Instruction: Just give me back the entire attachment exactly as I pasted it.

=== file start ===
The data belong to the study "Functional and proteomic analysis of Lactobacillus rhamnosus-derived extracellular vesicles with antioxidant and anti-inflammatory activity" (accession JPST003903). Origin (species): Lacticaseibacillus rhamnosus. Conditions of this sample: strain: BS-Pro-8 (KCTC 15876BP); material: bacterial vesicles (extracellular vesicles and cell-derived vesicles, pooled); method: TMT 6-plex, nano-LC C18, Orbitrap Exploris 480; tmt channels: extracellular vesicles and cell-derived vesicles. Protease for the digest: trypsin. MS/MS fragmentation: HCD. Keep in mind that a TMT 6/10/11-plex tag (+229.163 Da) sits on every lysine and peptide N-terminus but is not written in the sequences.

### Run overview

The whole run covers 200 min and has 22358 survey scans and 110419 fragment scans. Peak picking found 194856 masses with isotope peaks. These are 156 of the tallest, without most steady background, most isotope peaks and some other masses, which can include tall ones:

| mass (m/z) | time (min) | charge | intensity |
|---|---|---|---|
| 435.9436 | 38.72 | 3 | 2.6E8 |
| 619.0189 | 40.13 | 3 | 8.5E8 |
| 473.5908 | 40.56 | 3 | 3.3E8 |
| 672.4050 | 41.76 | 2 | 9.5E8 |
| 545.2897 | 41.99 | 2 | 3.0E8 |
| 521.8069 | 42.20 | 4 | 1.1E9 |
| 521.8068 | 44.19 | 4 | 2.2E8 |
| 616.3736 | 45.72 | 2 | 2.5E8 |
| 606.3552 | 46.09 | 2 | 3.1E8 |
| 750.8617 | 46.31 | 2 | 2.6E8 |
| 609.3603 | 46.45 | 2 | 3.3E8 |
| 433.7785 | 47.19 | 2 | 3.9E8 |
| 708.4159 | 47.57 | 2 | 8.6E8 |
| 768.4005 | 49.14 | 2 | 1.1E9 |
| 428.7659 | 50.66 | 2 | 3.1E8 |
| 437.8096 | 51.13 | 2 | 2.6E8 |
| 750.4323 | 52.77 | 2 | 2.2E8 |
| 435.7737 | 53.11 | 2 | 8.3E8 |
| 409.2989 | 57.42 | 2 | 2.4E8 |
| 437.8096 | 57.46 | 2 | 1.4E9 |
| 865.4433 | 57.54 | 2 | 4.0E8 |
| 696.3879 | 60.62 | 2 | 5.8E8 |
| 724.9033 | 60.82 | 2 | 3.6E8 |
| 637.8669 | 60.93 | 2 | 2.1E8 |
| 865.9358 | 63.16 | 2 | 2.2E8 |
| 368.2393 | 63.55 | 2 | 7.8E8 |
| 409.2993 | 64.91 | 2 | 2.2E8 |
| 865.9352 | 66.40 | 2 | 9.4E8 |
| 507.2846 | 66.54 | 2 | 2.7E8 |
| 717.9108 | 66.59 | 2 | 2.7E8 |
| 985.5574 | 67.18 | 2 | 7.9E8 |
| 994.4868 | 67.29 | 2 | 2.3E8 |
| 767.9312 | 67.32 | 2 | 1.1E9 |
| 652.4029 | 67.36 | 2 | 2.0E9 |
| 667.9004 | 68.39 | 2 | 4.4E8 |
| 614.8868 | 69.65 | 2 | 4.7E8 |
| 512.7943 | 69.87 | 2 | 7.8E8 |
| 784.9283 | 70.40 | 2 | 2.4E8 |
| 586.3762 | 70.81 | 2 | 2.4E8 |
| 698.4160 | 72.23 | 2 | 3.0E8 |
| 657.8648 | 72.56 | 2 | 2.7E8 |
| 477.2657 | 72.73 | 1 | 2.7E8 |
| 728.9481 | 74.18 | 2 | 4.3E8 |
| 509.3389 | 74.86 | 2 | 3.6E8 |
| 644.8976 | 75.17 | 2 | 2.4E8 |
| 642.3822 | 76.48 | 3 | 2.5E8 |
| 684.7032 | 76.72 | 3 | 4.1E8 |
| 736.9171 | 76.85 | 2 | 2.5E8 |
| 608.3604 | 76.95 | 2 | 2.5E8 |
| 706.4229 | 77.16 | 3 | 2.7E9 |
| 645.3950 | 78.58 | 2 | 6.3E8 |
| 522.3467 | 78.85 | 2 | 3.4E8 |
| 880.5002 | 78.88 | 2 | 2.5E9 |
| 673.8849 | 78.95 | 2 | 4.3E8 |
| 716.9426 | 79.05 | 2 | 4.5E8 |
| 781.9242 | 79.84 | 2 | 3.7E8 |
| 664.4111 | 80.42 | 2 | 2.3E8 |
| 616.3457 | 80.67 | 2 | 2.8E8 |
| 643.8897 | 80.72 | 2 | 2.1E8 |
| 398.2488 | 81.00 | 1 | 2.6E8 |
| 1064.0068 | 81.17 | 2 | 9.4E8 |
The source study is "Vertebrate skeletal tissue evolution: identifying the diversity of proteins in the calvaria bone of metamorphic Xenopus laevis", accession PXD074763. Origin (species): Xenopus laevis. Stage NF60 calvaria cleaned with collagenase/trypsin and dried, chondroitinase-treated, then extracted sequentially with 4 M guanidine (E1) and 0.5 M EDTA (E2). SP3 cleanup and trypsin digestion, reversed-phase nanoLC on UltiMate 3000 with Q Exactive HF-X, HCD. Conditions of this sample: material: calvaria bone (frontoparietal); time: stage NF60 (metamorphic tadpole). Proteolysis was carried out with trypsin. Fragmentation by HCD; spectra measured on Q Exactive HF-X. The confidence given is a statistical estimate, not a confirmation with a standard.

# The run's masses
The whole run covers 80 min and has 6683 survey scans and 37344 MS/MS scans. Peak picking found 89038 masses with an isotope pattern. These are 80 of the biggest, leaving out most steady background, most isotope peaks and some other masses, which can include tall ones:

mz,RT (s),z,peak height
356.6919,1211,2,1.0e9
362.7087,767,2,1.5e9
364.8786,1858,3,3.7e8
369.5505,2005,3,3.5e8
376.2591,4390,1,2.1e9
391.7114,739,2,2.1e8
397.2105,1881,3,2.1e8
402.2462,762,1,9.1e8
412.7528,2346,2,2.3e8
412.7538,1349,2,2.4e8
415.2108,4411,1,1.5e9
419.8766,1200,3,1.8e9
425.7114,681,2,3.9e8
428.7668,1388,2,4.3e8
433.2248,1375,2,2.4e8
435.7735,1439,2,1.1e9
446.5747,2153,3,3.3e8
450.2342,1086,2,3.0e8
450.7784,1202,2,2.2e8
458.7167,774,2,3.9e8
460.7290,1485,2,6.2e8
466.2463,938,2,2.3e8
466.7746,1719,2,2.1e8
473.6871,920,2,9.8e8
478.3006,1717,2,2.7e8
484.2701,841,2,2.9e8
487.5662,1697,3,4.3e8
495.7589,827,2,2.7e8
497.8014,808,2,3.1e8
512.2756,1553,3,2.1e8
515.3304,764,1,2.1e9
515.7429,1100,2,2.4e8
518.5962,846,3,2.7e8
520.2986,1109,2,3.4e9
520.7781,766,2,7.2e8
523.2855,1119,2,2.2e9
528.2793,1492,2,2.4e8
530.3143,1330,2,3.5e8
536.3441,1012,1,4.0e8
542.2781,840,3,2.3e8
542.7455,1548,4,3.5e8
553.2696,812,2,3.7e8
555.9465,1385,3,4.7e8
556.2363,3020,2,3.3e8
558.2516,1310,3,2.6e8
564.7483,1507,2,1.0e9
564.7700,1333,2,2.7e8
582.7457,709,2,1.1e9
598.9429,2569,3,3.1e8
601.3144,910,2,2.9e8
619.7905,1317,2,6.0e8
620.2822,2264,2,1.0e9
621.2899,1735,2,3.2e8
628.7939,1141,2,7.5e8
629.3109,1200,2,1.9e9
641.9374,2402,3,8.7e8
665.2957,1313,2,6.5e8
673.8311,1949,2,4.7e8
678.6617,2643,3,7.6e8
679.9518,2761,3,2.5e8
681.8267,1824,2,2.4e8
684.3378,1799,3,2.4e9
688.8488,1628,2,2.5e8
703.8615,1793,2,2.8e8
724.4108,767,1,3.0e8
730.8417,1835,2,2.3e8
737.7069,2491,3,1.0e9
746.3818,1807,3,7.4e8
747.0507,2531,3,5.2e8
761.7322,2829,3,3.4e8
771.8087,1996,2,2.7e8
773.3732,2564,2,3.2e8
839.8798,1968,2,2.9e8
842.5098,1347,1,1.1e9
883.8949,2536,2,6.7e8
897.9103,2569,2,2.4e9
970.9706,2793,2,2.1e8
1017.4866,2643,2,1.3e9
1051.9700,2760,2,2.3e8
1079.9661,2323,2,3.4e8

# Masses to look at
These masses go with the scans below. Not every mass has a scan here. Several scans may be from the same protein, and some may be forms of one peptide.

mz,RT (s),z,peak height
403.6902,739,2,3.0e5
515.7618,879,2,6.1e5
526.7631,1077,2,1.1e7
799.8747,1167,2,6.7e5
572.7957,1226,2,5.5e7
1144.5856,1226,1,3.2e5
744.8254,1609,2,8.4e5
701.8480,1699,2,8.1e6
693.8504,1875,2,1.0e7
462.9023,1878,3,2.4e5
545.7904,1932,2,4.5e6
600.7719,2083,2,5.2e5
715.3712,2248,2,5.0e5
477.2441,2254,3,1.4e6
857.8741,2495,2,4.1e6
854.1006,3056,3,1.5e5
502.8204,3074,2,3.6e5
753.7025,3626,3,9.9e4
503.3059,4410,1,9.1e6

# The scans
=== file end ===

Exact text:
The data belong to the study "Functional and proteomic analysis of Lactobacillus rhamnosus-derived extracellular vesicles with antioxidant and anti-inflammatory activity" (accession JPST003903). Origin (species): Lacticaseibacillus rhamnosus. Conditions of this sample: strain: BS-Pro-8 (KCTC 15876BP); material: bacterial vesicles (extracellular vesicles and cell-derived vesicles, pooled); method: TMT 6-plex, nano-LC C18, Orbitrap Exploris 480; tmt channels: extracellular vesicles and cell-derived vesicles. Protease for the digest: trypsin. MS/MS fragmentation: HCD. Keep in mind that a TMT 6/10/11-plex tag (+229.163 Da) sits on every lysine and peptide N-terminus but is not written in the sequences.

### Run overview

The whole run covers 200 min and has 22358 survey scans and 110419 fragment scans. Peak picking found 194856 masses with isotope peaks. These are 156 of the tallest, without most steady background, most isotope peaks and some other masses, which can include tall ones:

| mass (m/z) | time (min) | charge | intensity |
|---|---|---|---|
| 435.9436 | 38.72 | 3 | 2.6E8 |
| 619.0189 | 40.13 | 3 | 8.5E8 |
| 473.5908 | 40.56 | 3 | 3.3E8 |
| 672.4050 | 41.76 | 2 | 9.5E8 |
| 545.2897 | 41.99 | 2 | 3.0E8 |
| 521.8069 | 42.20 | 4 | 1.1E9 |
| 521.8068 | 44.19 | 4 | 2.2E8 |
| 616.3736 | 45.72 | 2 | 2.5E8 |
| 606.3552 | 46.09 | 2 | 3.1E8 |
| 750.8617 | 46.31 | 2 | 2.6E8 |
| 609.3603 | 46.45 | 2 | 3.3E8 |
| 433.7785 | 47.19 | 2 | 3.9E8 |
| 708.4159 | 47.57 | 2 | 8.6E8 |
| 768.4005 | 49.14 | 2 | 1.1E9 |
| 428.7659 | 50.66 | 2 | 3.1E8 |
| 437.8096 | 51.13 | 2 | 2.6E8 |
| 750.4323 | 52.77 | 2 | 2.2E8 |
| 435.7737 | 53.11 | 2 | 8.3E8 |
| 409.2989 | 57.42 | 2 | 2.4E8 |
| 437.8096 | 57.46 | 2 | 1.4E9 |
| 865.4433 | 57.54 | 2 | 4.0E8 |
| 696.3879 | 60.62 | 2 | 5.8E8 |
| 724.9033 | 60.82 | 2 | 3.6E8 |
| 637.8669 | 60.93 | 2 | 2.1E8 |
| 865.9358 | 63.16 | 2 | 2.2E8 |
| 368.2393 | 63.55 | 2 | 7.8E8 |
| 409.2993 | 64.91 | 2 | 2.2E8 |
| 865.9352 | 66.40 | 2 | 9.4E8 |
| 507.2846 | 66.54 | 2 | 2.7E8 |
| 717.9108 | 66.59 | 2 | 2.7E8 |
| 985.5574 | 67.18 | 2 | 7.9E8 |
| 994.4868 | 67.29 | 2 | 2.3E8 |
| 767.9312 | 67.32 | 2 | 1.1E9 |
| 652.4029 | 67.36 | 2 | 2.0E9 |
| 667.9004 | 68.39 | 2 | 4.4E8 |
| 614.8868 | 69.65 | 2 | 4.7E8 |
| 512.7943 | 69.87 | 2 | 7.8E8 |
| 784.9283 | 70.40 | 2 | 2.4E8 |
| 586.3762 | 70.81 | 2 | 2.4E8 |
| 698.4160 | 72.23 | 2 | 3.0E8 |
| 657.8648 | 72.56 | 2 | 2.7E8 |
| 477.2657 | 72.73 | 1 | 2.7E8 |
| 728.9481 | 74.18 | 2 | 4.3E8 |
| 509.3389 | 74.86 | 2 | 3.6E8 |
| 644.8976 | 75.17 | 2 | 2.4E8 |
| 642.3822 | 76.48 | 3 | 2.5E8 |
| 684.7032 | 76.72 | 3 | 4.1E8 |
| 736.9171 | 76.85 | 2 | 2.5E8 |
| 608.3604 | 76.95 | 2 | 2.5E8 |
| 706.4229 | 77.16 | 3 | 2.7E9 |
| 645.3950 | 78.58 | 2 | 6.3E8 |
| 522.3467 | 78.85 | 2 | 3.4E8 |
| 880.5002 | 78.88 | 2 | 2.5E9 |
| 673.8849 | 78.95 | 2 | 4.3E8 |
| 716.9426 | 79.05 | 2 | 4.5E8 |
| 781.9242 | 79.84 | 2 | 3.7E8 |
| 664.4111 | 80.42 | 2 | 2.3E8 |
| 616.3457 | 80.67 | 2 | 2.8E8 |
| 643.8897 | 80.72 | 2 | 2.1E8 |
| 398.2488 | 81.00 | 1 | 2.6E8 |
| 1064.0068 | 81.17 | 2 | 9.4E8 |
The source study is "Vertebrate skeletal tissue evolution: identifying the diversity of proteins in the calvaria bone of metamorphic Xenopus laevis", accession PXD074763. Origin (species): Xenopus laevis. Stage NF60 calvaria cleaned with collagenase/trypsin and dried, chondroitinase-treated, then extracted sequentially with 4 M guanidine (E1) and 0.5 M EDTA (E2). SP3 cleanup and trypsin digestion, reversed-phase nanoLC on UltiMate 3000 with Q Exactive HF-X, HCD. Conditions of this sample: material: calvaria bone (frontoparietal); time: stage NF60 (metamorphic tadpole). Proteolysis was carried out with trypsin. Fragmentation by HCD; spectra measured on Q Exactive HF-X. The confidence given is a statistical estimate, not a confirmation with a standard.

# The run's masses
The whole run covers 80 min and has 6683 survey scans and 37344 MS/MS scans. Peak picking found 89038 masses with an isotope pattern. These are 80 of the biggest, leaving out most steady background, most isotope peaks and some other masses, which can include tall ones:

mz,RT (s),z,peak height
356.6919,1211,2,1.0e9
362.7087,767,2,1.5e9
364.8786,1858,3,3.7e8
369.5505,2005,3,3.5e8
376.2591,4390,1,2.1e9
391.7114,739,2,2.1e8
397.2105,1881,3,2.1e8
402.2462,762,1,9.1e8
412.7528,2346,2,2.3e8
412.7538,1349,2,2.4e8
415.2108,4411,1,1.5e9
419.8766,1200,3,1.8e9
425.7114,681,2,3.9e8
428.7668,1388,2,4.3e8
433.2248,1375,2,2.4e8
435.7735,1439,2,1.1e9
446.5747,2153,3,3.3e8
450.2342,1086,2,3.0e8
450.7784,1202,2,2.2e8
458.7167,774,2,3.9e8
460.7290,1485,2,6.2e8
466.2463,938,2,2.3e8
466.7746,1719,2,2.1e8
473.6871,920,2,9.8e8
478.3006,1717,2,2.7e8
484.2701,841,2,2.9e8
487.5662,1697,3,4.3e8
495.7589,827,2,2.7e8
497.8014,808,2,3.1e8
512.2756,1553,3,2.1e8
515.3304,764,1,2.1e9
515.7429,1100,2,2.4e8
518.5962,846,3,2.7e8
520.2986,1109,2,3.4e9
520.7781,766,2,7.2e8
523.2855,1119,2,2.2e9
528.2793,1492,2,2.4e8
530.3143,1330,2,3.5e8
536.3441,1012,1,4.0e8
542.2781,840,3,2.3e8
542.7455,1548,4,3.5e8
553.2696,812,2,3.7e8
555.9465,1385,3,4.7e8
556.2363,3020,2,3.3e8
558.2516,1310,3,2.6e8
564.7483,1507,2,1.0e9
564.7700,1333,2,2.7e8
582.7457,709,2,1.1e9
598.9429,2569,3,3.1e8
601.3144,910,2,2.9e8
619.7905,1317,2,6.0e8
620.2822,2264,2,1.0e9
621.2899,1735,2,3.2e8
628.7939,1141,2,7.5e8
629.3109,1200,2,1.9e9
641.9374,2402,3,8.7e8
665.2957,1313,2,6.5e8
673.8311,1949,2,4.7e8
678.6617,2643,3,7.6e8
679.9518,2761,3,2.5e8
681.8267,1824,2,2.4e8
684.3378,1799,3,2.4e9
688.8488,1628,2,2.5e8
703.8615,1793,2,2.8e8
724.4108,767,1,3.0e8
730.8417,1835,2,2.3e8
737.7069,2491,3,1.0e9
746.3818,1807,3,7.4e8
747.0507,2531,3,5.2e8
761.7322,2829,3,3.4e8
771.8087,1996,2,2.7e8
773.3732,2564,2,3.2e8
839.8798,1968,2,2.9e8
842.5098,1347,1,1.1e9
883.8949,2536,2,6.7e8
897.9103,2569,2,2.4e9
970.9706,2793,2,2.1e8
1017.4866,2643,2,1.3e9
1051.9700,2760,2,2.3e8
1079.9661,2323,2,3.4e8

# Masses to look at
These masses go with the scans below. Not every mass has a scan here. Several scans may be from the same protein, and some may be forms of one peptide.

mz,RT (s),z,peak height
403.6902,739,2,3.0e5
515.7618,879,2,6.1e5
526.7631,1077,2,1.1e7
799.8747,1167,2,6.7e5
572.7957,1226,2,5.5e7
1144.5856,1226,1,3.2e5
744.8254,1609,2,8.4e5
701.8480,1699,2,8.1e6
693.8504,1875,2,1.0e7
462.9023,1878,3,2.4e5
545.7904,1932,2,4.5e6
600.7719,2083,2,5.2e5
715.3712,2248,2,5.0e5
477.2441,2254,3,1.4e6
857.8741,2495,2,4.1e6
854.1006,3056,3,1.5e5
502.8204,3074,2,3.6e5
753.7025,3626,3,9.9e4
503.3059,4410,1,9.1e6

# The scans